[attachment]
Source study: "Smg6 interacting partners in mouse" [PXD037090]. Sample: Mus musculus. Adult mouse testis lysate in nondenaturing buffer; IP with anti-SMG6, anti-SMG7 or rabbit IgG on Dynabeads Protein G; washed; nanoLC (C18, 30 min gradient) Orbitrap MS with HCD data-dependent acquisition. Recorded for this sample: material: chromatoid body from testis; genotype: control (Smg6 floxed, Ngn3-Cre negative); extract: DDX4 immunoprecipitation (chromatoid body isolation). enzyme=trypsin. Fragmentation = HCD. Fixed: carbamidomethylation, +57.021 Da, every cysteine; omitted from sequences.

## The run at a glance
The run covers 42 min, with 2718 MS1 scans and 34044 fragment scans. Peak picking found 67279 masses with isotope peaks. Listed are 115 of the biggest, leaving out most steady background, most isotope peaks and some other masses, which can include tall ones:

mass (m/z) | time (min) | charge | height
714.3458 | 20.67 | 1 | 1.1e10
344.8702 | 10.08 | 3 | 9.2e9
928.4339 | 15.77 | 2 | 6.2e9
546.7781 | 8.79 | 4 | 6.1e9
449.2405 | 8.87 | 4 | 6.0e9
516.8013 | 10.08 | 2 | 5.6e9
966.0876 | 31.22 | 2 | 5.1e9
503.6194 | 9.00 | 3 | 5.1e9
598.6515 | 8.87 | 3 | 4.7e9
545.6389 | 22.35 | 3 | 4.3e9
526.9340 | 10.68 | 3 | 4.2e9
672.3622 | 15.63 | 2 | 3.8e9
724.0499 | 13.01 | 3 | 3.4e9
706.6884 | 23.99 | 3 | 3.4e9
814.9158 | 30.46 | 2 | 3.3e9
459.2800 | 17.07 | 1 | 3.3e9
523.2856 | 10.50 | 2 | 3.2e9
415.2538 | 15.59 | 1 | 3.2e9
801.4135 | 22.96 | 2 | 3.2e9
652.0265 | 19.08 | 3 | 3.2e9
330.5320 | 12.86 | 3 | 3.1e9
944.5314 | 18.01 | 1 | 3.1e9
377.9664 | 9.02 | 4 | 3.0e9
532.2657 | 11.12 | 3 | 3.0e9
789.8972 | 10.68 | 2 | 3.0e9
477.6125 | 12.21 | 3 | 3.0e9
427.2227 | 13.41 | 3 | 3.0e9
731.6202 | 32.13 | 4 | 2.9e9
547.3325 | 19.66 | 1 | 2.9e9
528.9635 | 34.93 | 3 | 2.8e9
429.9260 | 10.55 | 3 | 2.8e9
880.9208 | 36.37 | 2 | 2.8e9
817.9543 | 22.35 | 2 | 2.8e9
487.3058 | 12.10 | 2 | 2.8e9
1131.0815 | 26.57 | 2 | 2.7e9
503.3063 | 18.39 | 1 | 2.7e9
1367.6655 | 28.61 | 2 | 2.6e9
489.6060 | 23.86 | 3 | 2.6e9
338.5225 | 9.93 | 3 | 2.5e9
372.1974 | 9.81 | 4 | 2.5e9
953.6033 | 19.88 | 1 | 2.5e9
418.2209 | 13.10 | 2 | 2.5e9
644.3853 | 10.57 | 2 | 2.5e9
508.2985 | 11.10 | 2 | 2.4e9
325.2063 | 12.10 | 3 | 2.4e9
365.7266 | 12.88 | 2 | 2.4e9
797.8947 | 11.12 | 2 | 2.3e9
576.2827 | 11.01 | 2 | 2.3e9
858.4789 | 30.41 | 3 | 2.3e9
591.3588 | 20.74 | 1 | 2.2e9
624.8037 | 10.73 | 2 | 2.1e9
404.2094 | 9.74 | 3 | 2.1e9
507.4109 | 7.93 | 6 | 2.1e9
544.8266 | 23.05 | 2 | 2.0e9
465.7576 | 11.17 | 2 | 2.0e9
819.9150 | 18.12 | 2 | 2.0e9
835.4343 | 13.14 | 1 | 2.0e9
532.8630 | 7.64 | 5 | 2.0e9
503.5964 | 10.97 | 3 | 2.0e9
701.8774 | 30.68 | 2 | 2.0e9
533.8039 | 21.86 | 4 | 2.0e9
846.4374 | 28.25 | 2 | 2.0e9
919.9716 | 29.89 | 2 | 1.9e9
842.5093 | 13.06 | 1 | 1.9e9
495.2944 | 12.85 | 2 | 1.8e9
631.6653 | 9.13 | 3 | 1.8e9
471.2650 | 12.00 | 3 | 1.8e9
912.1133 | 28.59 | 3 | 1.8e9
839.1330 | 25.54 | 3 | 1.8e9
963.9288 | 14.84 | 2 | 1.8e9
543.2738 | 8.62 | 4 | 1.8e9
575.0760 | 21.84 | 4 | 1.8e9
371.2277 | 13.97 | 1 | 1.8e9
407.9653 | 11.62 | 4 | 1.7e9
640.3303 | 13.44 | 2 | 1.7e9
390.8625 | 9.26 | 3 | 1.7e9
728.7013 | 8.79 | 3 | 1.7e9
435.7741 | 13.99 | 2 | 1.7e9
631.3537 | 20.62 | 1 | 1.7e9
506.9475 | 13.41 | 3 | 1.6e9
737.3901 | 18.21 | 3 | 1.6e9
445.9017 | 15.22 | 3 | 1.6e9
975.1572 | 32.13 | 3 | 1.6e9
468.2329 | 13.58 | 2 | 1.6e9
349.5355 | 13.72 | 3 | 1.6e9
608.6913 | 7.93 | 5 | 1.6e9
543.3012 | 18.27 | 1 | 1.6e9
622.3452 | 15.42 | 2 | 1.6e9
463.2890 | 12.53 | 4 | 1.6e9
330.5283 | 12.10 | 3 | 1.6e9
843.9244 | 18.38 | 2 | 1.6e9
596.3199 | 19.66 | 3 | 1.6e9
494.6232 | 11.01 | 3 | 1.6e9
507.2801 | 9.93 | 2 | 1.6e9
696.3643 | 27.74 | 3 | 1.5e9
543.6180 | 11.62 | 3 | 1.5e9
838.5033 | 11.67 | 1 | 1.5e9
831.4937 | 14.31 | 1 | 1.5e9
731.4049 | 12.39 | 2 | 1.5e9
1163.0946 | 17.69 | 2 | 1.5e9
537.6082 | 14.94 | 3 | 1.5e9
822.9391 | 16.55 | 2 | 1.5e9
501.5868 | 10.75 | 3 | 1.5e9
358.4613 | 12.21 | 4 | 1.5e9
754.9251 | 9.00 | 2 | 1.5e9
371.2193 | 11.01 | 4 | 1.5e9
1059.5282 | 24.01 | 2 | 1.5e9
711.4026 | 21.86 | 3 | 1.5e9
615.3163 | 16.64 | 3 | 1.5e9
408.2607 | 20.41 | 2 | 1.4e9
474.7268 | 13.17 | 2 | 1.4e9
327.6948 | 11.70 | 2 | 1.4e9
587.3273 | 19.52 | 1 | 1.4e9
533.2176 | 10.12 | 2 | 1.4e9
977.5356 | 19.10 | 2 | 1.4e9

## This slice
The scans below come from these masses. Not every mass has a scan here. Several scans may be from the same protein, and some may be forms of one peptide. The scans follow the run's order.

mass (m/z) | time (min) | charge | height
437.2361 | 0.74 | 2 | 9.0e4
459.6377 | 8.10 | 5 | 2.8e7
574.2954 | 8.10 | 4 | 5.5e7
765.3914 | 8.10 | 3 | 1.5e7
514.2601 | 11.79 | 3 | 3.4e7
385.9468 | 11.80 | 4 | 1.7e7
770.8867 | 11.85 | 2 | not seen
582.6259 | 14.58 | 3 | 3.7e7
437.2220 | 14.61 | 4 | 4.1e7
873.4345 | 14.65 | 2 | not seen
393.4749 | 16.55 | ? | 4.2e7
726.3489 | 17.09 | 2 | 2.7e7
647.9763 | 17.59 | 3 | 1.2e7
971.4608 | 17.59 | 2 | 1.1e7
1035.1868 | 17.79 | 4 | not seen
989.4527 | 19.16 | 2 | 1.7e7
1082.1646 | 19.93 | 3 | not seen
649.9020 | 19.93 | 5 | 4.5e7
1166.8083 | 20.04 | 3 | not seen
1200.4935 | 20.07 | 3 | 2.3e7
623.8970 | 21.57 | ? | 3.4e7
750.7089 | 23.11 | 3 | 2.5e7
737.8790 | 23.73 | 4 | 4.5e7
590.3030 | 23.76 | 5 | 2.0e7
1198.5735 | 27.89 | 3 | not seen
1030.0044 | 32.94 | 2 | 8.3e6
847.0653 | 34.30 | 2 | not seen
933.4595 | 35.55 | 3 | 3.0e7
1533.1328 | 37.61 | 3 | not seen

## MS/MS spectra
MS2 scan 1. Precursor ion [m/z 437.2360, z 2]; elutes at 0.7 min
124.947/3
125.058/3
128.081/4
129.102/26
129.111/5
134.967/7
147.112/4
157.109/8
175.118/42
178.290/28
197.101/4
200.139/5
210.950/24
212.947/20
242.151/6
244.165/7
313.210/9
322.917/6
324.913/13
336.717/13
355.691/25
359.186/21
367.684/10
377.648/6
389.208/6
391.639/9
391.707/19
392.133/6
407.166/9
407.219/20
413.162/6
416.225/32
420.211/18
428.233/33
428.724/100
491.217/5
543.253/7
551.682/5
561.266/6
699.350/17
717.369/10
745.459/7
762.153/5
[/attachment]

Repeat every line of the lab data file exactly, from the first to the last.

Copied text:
Source study: "Smg6 interacting partners in mouse" [PXD037090]. Sample: Mus musculus. Adult mouse testis lysate in nondenaturing buffer; IP with anti-SMG6, anti-SMG7 or rabbit IgG on Dynabeads Protein G; washed; nanoLC (C18, 30 min gradient) Orbitrap MS with HCD data-dependent acquisition. Recorded for this sample: material: chromatoid body from testis; genotype: control (Smg6 floxed, Ngn3-Cre negative); extract: DDX4 immunoprecipitation (chromatoid body isolation). enzyme=trypsin. Fragmentation = HCD. Fixed: carbamidomethylation, +57.021 Da, every cysteine; omitted from sequences.

## The run at a glance
The run covers 42 min, with 2718 MS1 scans and 34044 fragment scans. Peak picking found 67279 masses with isotope peaks. Listed are 115 of the biggest, leaving out most steady background, most isotope peaks and some other masses, which can include tall ones:

mass (m/z) | time (min) | charge | height
714.3458 | 20.67 | 1 | 1.1e10
344.8702 | 10.08 | 3 | 9.2e9
928.4339 | 15.77 | 2 | 6.2e9
546.7781 | 8.79 | 4 | 6.1e9
449.2405 | 8.87 | 4 | 6.0e9
516.8013 | 10.08 | 2 | 5.6e9
966.0876 | 31.22 | 2 | 5.1e9
503.6194 | 9.00 | 3 | 5.1e9
598.6515 | 8.87 | 3 | 4.7e9
545.6389 | 22.35 | 3 | 4.3e9
526.9340 | 10.68 | 3 | 4.2e9
672.3622 | 15.63 | 2 | 3.8e9
724.0499 | 13.01 | 3 | 3.4e9
706.6884 | 23.99 | 3 | 3.4e9
814.9158 | 30.46 | 2 | 3.3e9
459.2800 | 17.07 | 1 | 3.3e9
523.2856 | 10.50 | 2 | 3.2e9
415.2538 | 15.59 | 1 | 3.2e9
801.4135 | 22.96 | 2 | 3.2e9
652.0265 | 19.08 | 3 | 3.2e9
330.5320 | 12.86 | 3 | 3.1e9
944.5314 | 18.01 | 1 | 3.1e9
377.9664 | 9.02 | 4 | 3.0e9
532.2657 | 11.12 | 3 | 3.0e9
789.8972 | 10.68 | 2 | 3.0e9
477.6125 | 12.21 | 3 | 3.0e9
427.2227 | 13.41 | 3 | 3.0e9
731.6202 | 32.13 | 4 | 2.9e9
547.3325 | 19.66 | 1 | 2.9e9
528.9635 | 34.93 | 3 | 2.8e9
429.9260 | 10.55 | 3 | 2.8e9
880.9208 | 36.37 | 2 | 2.8e9
817.9543 | 22.35 | 2 | 2.8e9
487.3058 | 12.10 | 2 | 2.8e9
1131.0815 | 26.57 | 2 | 2.7e9
503.3063 | 18.39 | 1 | 2.7e9
1367.6655 | 28.61 | 2 | 2.6e9
489.6060 | 23.86 | 3 | 2.6e9
338.5225 | 9.93 | 3 | 2.5e9
372.1974 | 9.81 | 4 | 2.5e9
953.6033 | 19.88 | 1 | 2.5e9
418.2209 | 13.10 | 2 | 2.5e9
644.3853 | 10.57 | 2 | 2.5e9
508.2985 | 11.10 | 2 | 2.4e9
325.2063 | 12.10 | 3 | 2.4e9
365.7266 | 12.88 | 2 | 2.4e9
797.8947 | 11.12 | 2 | 2.3e9
576.2827 | 11.01 | 2 | 2.3e9
858.4789 | 30.41 | 3 | 2.3e9
591.3588 | 20.74 | 1 | 2.2e9
624.8037 | 10.73 | 2 | 2.1e9
404.2094 | 9.74 | 3 | 2.1e9
507.4109 | 7.93 | 6 | 2.1e9
544.8266 | 23.05 | 2 | 2.0e9
465.7576 | 11.17 | 2 | 2.0e9
819.9150 | 18.12 | 2 | 2.0e9
835.4343 | 13.14 | 1 | 2.0e9
532.8630 | 7.64 | 5 | 2.0e9
503.5964 | 10.97 | 3 | 2.0e9
701.8774 | 30.68 | 2 | 2.0e9
533.8039 | 21.86 | 4 | 2.0e9
846.4374 | 28.25 | 2 | 2.0e9
919.9716 | 29.89 | 2 | 1.9e9
842.5093 | 13.06 | 1 | 1.9e9
495.2944 | 12.85 | 2 | 1.8e9
631.6653 | 9.13 | 3 | 1.8e9
471.2650 | 12.00 | 3 | 1.8e9
912.1133 | 28.59 | 3 | 1.8e9
839.1330 | 25.54 | 3 | 1.8e9
963.9288 | 14.84 | 2 | 1.8e9
543.2738 | 8.62 | 4 | 1.8e9
575.0760 | 21.84 | 4 | 1.8e9
371.2277 | 13.97 | 1 | 1.8e9
407.9653 | 11.62 | 4 | 1.7e9
640.3303 | 13.44 | 2 | 1.7e9
390.8625 | 9.26 | 3 | 1.7e9
728.7013 | 8.79 | 3 | 1.7e9
435.7741 | 13.99 | 2 | 1.7e9
631.3537 | 20.62 | 1 | 1.7e9
506.9475 | 13.41 | 3 | 1.6e9
737.3901 | 18.21 | 3 | 1.6e9
445.9017 | 15.22 | 3 | 1.6e9
975.1572 | 32.13 | 3 | 1.6e9
468.2329 | 13.58 | 2 | 1.6e9
349.5355 | 13.72 | 3 | 1.6e9
608.6913 | 7.93 | 5 | 1.6e9
543.3012 | 18.27 | 1 | 1.6e9
622.3452 | 15.42 | 2 | 1.6e9
463.2890 | 12.53 | 4 | 1.6e9
330.5283 | 12.10 | 3 | 1.6e9
843.9244 | 18.38 | 2 | 1.6e9
596.3199 | 19.66 | 3 | 1.6e9
494.6232 | 11.01 | 3 | 1.6e9
507.2801 | 9.93 | 2 | 1.6e9
696.3643 | 27.74 | 3 | 1.5e9
543.6180 | 11.62 | 3 | 1.5e9
838.5033 | 11.67 | 1 | 1.5e9
831.4937 | 14.31 | 1 | 1.5e9
731.4049 | 12.39 | 2 | 1.5e9
1163.0946 | 17.69 | 2 | 1.5e9
537.6082 | 14.94 | 3 | 1.5e9
822.9391 | 16.55 | 2 | 1.5e9
501.5868 | 10.75 | 3 | 1.5e9
358.4613 | 12.21 | 4 | 1.5e9
754.9251 | 9.00 | 2 | 1.5e9
371.2193 | 11.01 | 4 | 1.5e9
1059.5282 | 24.01 | 2 | 1.5e9
711.4026 | 21.86 | 3 | 1.5e9
615.3163 | 16.64 | 3 | 1.5e9
408.2607 | 20.41 | 2 | 1.4e9
474.7268 | 13.17 | 2 | 1.4e9
327.6948 | 11.70 | 2 | 1.4e9
587.3273 | 19.52 | 1 | 1.4e9
533.2176 | 10.12 | 2 | 1.4e9
977.5356 | 19.10 | 2 | 1.4e9

## This slice
The scans below come from these masses. Not every mass has a scan here. Several scans may be from the same protein, and some may be forms of one peptide. The scans follow the run's order.

mass (m/z) | time (min) | charge | height
437.2361 | 0.74 | 2 | 9.0e4
459.6377 | 8.10 | 5 | 2.8e7
574.2954 | 8.10 | 4 | 5.5e7
765.3914 | 8.10 | 3 | 1.5e7
514.2601 | 11.79 | 3 | 3.4e7
385.9468 | 11.80 | 4 | 1.7e7
770.8867 | 11.85 | 2 | not seen
582.6259 | 14.58 | 3 | 3.7e7
437.2220 | 14.61 | 4 | 4.1e7
873.4345 | 14.65 | 2 | not seen
393.4749 | 16.55 | ? | 4.2e7
726.3489 | 17.09 | 2 | 2.7e7
647.9763 | 17.59 | 3 | 1.2e7
971.4608 | 17.59 | 2 | 1.1e7
1035.1868 | 17.79 | 4 | not seen
989.4527 | 19.16 | 2 | 1.7e7
1082.1646 | 19.93 | 3 | not seen
649.9020 | 19.93 | 5 | 4.5e7
1166.8083 | 20.04 | 3 | not seen
1200.4935 | 20.07 | 3 | 2.3e7
623.8970 | 21.57 | ? | 3.4e7
750.7089 | 23.11 | 3 | 2.5e7
737.8790 | 23.73 | 4 | 4.5e7
590.3030 | 23.76 | 5 | 2.0e7
1198.5735 | 27.89 | 3 | not seen
1030.0044 | 32.94 | 2 | 8.3e6
847.0653 | 34.30 | 2 | not seen
933.4595 | 35.55 | 3 | 3.0e7
1533.1328 | 37.61 | 3 | not seen

## MS/MS spectra
MS2 scan 1. Precursor ion [m/z 437.2360, z 2]; elutes at 0.7 min
124.947/3
125.058/3
128.081/4
129.102/26
129.111/5
134.967/7
147.112/4
157.109/8
175.118/42
178.290/28
197.101/4
200.139/5
210.950/24
212.947/20
242.151/6
244.165/7
313.210/9
322.917/6
324.913/13
336.717/13
355.691/25
359.186/21
367.684/10
377.648/6
389.208/6
391.639/9
391.707/19
392.133/6
407.166/9
407.219/20
413.162/6
416.225/32
420.211/18
428.233/33
428.724/100
491.217/5
543.253/7
551.682/5
561.266/6
699.350/17
717.369/10
745.459/7
762.153/5